Names of dances such as "polka dzwon”, "polka trzęsionka”, "polka uginana”, "polka w lewo”, "polka kucana”, etc. come from characteristics of a given dance, an impression they make and the look of dancing pairs. Almost all polkas started with one of the dancers chanting a song, then the band picked up the melody immediately and played it in the key suggested by singing. Among calmer dances, sztajerek and "wolny", also called "chłop", were popular. Rzeszów dances are generally full of movement and at a lively pace, testify to the vivid temperament and cheerful disposition of the inhabitants.
The Rzeszów area features music bands with the following instruments:
- a dulcimer, a violin, bass,
- a dulcimer, a violin, a secondary fiddle, bass,
- a clarinet, a violin, a secondary violin, a double bass.
Mazur - a Polish national dance, kept in 3/8 metre in mazurka rhythm with accents on the second or third part of the bar and at a lively pace. It is characterized by three steps to the bar of dynamic, fast walking with a flat jump between the third and first part of the bar and swinging steps performed forwards, backwards, sideways or in rotation.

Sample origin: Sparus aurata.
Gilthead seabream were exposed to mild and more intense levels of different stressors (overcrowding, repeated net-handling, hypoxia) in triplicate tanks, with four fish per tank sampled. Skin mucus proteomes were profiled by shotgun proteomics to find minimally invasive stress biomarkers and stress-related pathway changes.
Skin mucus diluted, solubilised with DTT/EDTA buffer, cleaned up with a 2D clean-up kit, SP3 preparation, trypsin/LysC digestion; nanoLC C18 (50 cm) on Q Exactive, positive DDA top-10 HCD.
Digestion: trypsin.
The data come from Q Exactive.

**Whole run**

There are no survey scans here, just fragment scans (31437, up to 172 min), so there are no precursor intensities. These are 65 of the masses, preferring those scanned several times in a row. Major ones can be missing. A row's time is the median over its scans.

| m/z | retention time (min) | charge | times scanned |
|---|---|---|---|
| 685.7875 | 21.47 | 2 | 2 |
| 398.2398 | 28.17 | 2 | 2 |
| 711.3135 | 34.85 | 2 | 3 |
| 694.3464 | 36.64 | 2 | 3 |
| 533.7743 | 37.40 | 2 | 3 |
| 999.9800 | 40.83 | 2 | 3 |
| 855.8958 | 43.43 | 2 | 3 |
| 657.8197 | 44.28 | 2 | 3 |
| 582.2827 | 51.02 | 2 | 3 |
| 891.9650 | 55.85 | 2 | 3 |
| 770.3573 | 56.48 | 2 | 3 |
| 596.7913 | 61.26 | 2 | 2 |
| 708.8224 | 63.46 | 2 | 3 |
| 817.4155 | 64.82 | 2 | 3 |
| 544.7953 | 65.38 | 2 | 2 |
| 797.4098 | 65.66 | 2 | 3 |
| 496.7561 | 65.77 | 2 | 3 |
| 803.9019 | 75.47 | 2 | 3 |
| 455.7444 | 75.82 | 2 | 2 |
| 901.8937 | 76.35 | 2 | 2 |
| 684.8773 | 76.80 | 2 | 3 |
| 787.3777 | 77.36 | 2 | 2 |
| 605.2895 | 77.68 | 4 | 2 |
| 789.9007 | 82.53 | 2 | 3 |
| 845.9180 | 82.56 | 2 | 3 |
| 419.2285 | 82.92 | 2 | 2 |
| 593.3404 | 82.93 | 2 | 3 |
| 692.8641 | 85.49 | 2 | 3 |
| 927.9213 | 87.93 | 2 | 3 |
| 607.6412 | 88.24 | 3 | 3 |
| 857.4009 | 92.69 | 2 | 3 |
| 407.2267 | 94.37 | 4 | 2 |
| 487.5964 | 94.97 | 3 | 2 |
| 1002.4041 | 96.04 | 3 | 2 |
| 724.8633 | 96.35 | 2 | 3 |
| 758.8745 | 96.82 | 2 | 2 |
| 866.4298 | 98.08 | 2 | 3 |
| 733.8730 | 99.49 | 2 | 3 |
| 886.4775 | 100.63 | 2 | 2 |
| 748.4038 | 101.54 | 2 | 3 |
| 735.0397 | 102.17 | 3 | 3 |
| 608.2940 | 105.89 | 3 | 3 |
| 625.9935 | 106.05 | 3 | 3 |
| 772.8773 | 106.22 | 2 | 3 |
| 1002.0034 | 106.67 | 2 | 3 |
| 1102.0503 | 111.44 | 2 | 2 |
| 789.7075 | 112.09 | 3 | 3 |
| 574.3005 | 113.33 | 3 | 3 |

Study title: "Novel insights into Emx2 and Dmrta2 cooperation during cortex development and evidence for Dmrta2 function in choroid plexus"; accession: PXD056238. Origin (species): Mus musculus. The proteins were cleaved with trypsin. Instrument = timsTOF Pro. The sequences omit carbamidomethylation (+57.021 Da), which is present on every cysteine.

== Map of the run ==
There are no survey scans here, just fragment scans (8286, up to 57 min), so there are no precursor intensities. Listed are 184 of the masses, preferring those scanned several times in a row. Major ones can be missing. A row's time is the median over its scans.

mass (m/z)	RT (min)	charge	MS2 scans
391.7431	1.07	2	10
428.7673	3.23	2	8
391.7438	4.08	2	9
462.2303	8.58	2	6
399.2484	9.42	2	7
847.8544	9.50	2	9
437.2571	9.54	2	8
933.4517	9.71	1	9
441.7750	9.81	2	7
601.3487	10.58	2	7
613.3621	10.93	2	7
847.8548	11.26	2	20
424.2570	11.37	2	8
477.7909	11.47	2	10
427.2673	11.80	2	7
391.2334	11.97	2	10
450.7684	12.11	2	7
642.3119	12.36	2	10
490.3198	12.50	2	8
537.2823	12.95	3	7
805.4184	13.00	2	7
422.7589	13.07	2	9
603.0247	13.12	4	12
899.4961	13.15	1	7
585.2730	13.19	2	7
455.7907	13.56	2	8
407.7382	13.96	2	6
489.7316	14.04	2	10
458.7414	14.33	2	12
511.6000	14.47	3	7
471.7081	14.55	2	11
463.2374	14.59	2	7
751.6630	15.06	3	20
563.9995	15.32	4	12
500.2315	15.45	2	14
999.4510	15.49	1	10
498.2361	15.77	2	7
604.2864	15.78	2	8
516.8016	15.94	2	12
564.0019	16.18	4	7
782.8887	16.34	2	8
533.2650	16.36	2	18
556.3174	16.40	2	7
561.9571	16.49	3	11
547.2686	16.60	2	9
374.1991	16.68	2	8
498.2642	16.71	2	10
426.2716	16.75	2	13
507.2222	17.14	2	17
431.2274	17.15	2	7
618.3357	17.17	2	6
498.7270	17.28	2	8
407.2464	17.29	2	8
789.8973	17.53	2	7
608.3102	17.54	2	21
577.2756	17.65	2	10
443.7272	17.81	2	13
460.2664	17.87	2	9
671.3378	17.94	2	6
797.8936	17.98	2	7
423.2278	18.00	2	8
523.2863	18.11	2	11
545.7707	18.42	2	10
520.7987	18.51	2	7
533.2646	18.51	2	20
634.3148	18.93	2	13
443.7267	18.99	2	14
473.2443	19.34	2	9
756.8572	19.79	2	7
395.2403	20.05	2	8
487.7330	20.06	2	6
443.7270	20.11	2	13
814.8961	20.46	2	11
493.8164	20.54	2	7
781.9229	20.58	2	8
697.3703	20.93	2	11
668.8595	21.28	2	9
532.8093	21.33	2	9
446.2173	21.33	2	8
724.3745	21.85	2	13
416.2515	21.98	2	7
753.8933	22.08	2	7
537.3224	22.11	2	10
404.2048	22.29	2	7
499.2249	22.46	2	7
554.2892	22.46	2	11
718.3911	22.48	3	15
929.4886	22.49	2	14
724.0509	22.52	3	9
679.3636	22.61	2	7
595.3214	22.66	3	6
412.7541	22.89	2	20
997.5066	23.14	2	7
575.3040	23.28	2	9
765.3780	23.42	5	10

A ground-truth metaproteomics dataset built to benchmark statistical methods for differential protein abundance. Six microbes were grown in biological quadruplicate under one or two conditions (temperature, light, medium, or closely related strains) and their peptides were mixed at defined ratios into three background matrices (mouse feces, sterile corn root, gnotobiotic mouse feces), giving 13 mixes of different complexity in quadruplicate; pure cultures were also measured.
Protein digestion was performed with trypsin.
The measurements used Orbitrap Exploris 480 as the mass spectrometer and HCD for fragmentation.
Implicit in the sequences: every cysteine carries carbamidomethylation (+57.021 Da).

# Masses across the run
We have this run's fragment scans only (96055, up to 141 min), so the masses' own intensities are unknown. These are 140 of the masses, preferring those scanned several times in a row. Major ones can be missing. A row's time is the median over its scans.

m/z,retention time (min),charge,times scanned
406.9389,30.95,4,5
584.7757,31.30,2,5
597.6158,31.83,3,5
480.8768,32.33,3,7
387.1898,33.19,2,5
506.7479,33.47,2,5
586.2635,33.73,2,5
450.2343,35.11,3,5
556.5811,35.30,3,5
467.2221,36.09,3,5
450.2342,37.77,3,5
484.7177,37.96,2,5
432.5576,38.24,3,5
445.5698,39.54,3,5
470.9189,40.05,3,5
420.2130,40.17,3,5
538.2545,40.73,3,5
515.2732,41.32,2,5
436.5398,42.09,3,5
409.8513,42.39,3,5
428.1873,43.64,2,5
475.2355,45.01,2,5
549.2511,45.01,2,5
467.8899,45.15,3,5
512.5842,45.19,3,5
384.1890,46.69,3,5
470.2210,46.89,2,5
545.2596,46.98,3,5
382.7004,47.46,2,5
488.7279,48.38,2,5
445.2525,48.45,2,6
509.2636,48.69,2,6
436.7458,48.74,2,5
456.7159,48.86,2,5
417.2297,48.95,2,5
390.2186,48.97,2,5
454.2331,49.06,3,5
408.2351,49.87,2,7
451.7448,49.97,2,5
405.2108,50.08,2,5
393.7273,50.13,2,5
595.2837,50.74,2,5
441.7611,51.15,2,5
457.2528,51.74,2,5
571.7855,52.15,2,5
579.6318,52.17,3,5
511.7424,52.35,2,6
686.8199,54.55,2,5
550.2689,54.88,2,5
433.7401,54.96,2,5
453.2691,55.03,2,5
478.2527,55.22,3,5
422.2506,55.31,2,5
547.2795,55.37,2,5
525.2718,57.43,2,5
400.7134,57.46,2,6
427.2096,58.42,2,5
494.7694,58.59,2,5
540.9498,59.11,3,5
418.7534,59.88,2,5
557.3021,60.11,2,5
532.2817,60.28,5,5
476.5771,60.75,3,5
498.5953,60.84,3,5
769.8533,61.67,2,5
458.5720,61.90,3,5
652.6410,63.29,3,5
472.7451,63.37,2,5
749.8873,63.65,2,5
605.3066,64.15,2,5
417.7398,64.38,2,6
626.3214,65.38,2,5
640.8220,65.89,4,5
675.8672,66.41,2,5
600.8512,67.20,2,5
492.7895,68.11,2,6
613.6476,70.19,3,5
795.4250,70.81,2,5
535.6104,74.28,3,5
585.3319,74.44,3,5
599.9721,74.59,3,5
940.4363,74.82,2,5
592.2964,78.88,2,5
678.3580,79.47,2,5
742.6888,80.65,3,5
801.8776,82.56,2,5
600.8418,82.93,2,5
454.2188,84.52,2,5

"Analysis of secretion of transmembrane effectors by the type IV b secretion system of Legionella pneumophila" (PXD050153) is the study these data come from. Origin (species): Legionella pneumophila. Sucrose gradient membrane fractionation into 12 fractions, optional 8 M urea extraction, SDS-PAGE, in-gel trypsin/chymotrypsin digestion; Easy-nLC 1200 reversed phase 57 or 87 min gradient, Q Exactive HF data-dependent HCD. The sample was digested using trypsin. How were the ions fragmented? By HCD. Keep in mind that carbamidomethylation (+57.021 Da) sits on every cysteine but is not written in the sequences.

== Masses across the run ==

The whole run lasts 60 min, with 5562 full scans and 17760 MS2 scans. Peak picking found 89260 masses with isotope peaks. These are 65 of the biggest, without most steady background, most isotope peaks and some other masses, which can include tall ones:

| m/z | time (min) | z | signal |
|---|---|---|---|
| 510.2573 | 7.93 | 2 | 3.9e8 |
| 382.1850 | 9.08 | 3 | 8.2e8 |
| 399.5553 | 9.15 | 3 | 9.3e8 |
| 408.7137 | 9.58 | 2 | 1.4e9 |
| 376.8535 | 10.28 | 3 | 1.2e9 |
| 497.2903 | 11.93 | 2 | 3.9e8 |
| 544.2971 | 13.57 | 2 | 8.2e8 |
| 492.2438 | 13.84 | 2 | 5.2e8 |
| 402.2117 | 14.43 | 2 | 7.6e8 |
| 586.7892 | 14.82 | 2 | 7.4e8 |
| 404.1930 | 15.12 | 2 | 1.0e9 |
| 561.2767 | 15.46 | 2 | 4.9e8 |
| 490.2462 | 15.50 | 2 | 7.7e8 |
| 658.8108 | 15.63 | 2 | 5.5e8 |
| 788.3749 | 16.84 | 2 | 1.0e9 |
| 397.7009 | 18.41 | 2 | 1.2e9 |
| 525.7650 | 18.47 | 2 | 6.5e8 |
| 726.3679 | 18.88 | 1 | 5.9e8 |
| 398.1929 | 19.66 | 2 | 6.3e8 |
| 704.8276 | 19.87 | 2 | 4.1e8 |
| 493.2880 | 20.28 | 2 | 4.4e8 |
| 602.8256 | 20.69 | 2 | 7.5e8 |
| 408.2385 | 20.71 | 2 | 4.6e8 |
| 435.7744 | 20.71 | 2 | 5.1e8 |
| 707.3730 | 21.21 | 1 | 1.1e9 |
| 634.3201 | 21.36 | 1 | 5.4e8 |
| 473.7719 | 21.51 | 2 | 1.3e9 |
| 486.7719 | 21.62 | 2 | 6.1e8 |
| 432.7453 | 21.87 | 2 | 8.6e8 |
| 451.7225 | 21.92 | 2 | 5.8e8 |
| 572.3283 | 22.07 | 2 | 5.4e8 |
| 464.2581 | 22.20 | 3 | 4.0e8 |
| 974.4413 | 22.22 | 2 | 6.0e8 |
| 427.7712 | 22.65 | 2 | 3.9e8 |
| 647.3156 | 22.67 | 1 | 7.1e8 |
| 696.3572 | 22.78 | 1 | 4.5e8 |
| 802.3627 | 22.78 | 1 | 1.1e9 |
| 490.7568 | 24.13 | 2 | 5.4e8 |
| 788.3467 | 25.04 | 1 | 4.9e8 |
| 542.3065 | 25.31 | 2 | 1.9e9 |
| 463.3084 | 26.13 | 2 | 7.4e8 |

These steps are often supplemented with decorative elements and dynamic accents (heel clicking, heel striking, springing, stamping). The important elements of mazur are free, though conventionalized, hand and head gestures, the improvisational nature of the dance composition in terms of figures arranged by the leader of the dance, and with reference to steps, holds and gestures by individual dancers.
The name comes from an old Polish term for an inhabitant of Mazovia - Mazur - and it appeared at the time when the dance gained popularity among the nobility. Mazur was popular as a salon dance in the 19th century. It was known and danced all over Europe. In France, it was adopted in a changed version under the name of mazurka (female genre). Mazur shows similarities to quadrille, because its figures were arranged by dancers inspired by the figures of quadrille. Depending on the size of a hall, mazur is danced with an appropriate set of figures named okrężna (circular), namiotowa (tented), łańcuchowa (chained), arkadowa (arcaded). Popular in manor houses of the nobility since the 19th century, mazur is danced wearing the Polish national costume called kontusz, sometimes empire dresses and uniforms dating back to the time of the Duchy of Warsaw.
Oberek comes from Mazovia. The name of the dance comes from turning. Oberek was popular in villages in many regions of Poland, especially in Mazovia and the Radom area. It was usually danced during weddings and parties, but this custom began to disappear in the second half of the 20th century. In its national form, it is modelled on rural dances from Mazovia.
It is characterized by mazur rhythms with triple metre, 3/8, 3/4 and a lively melody.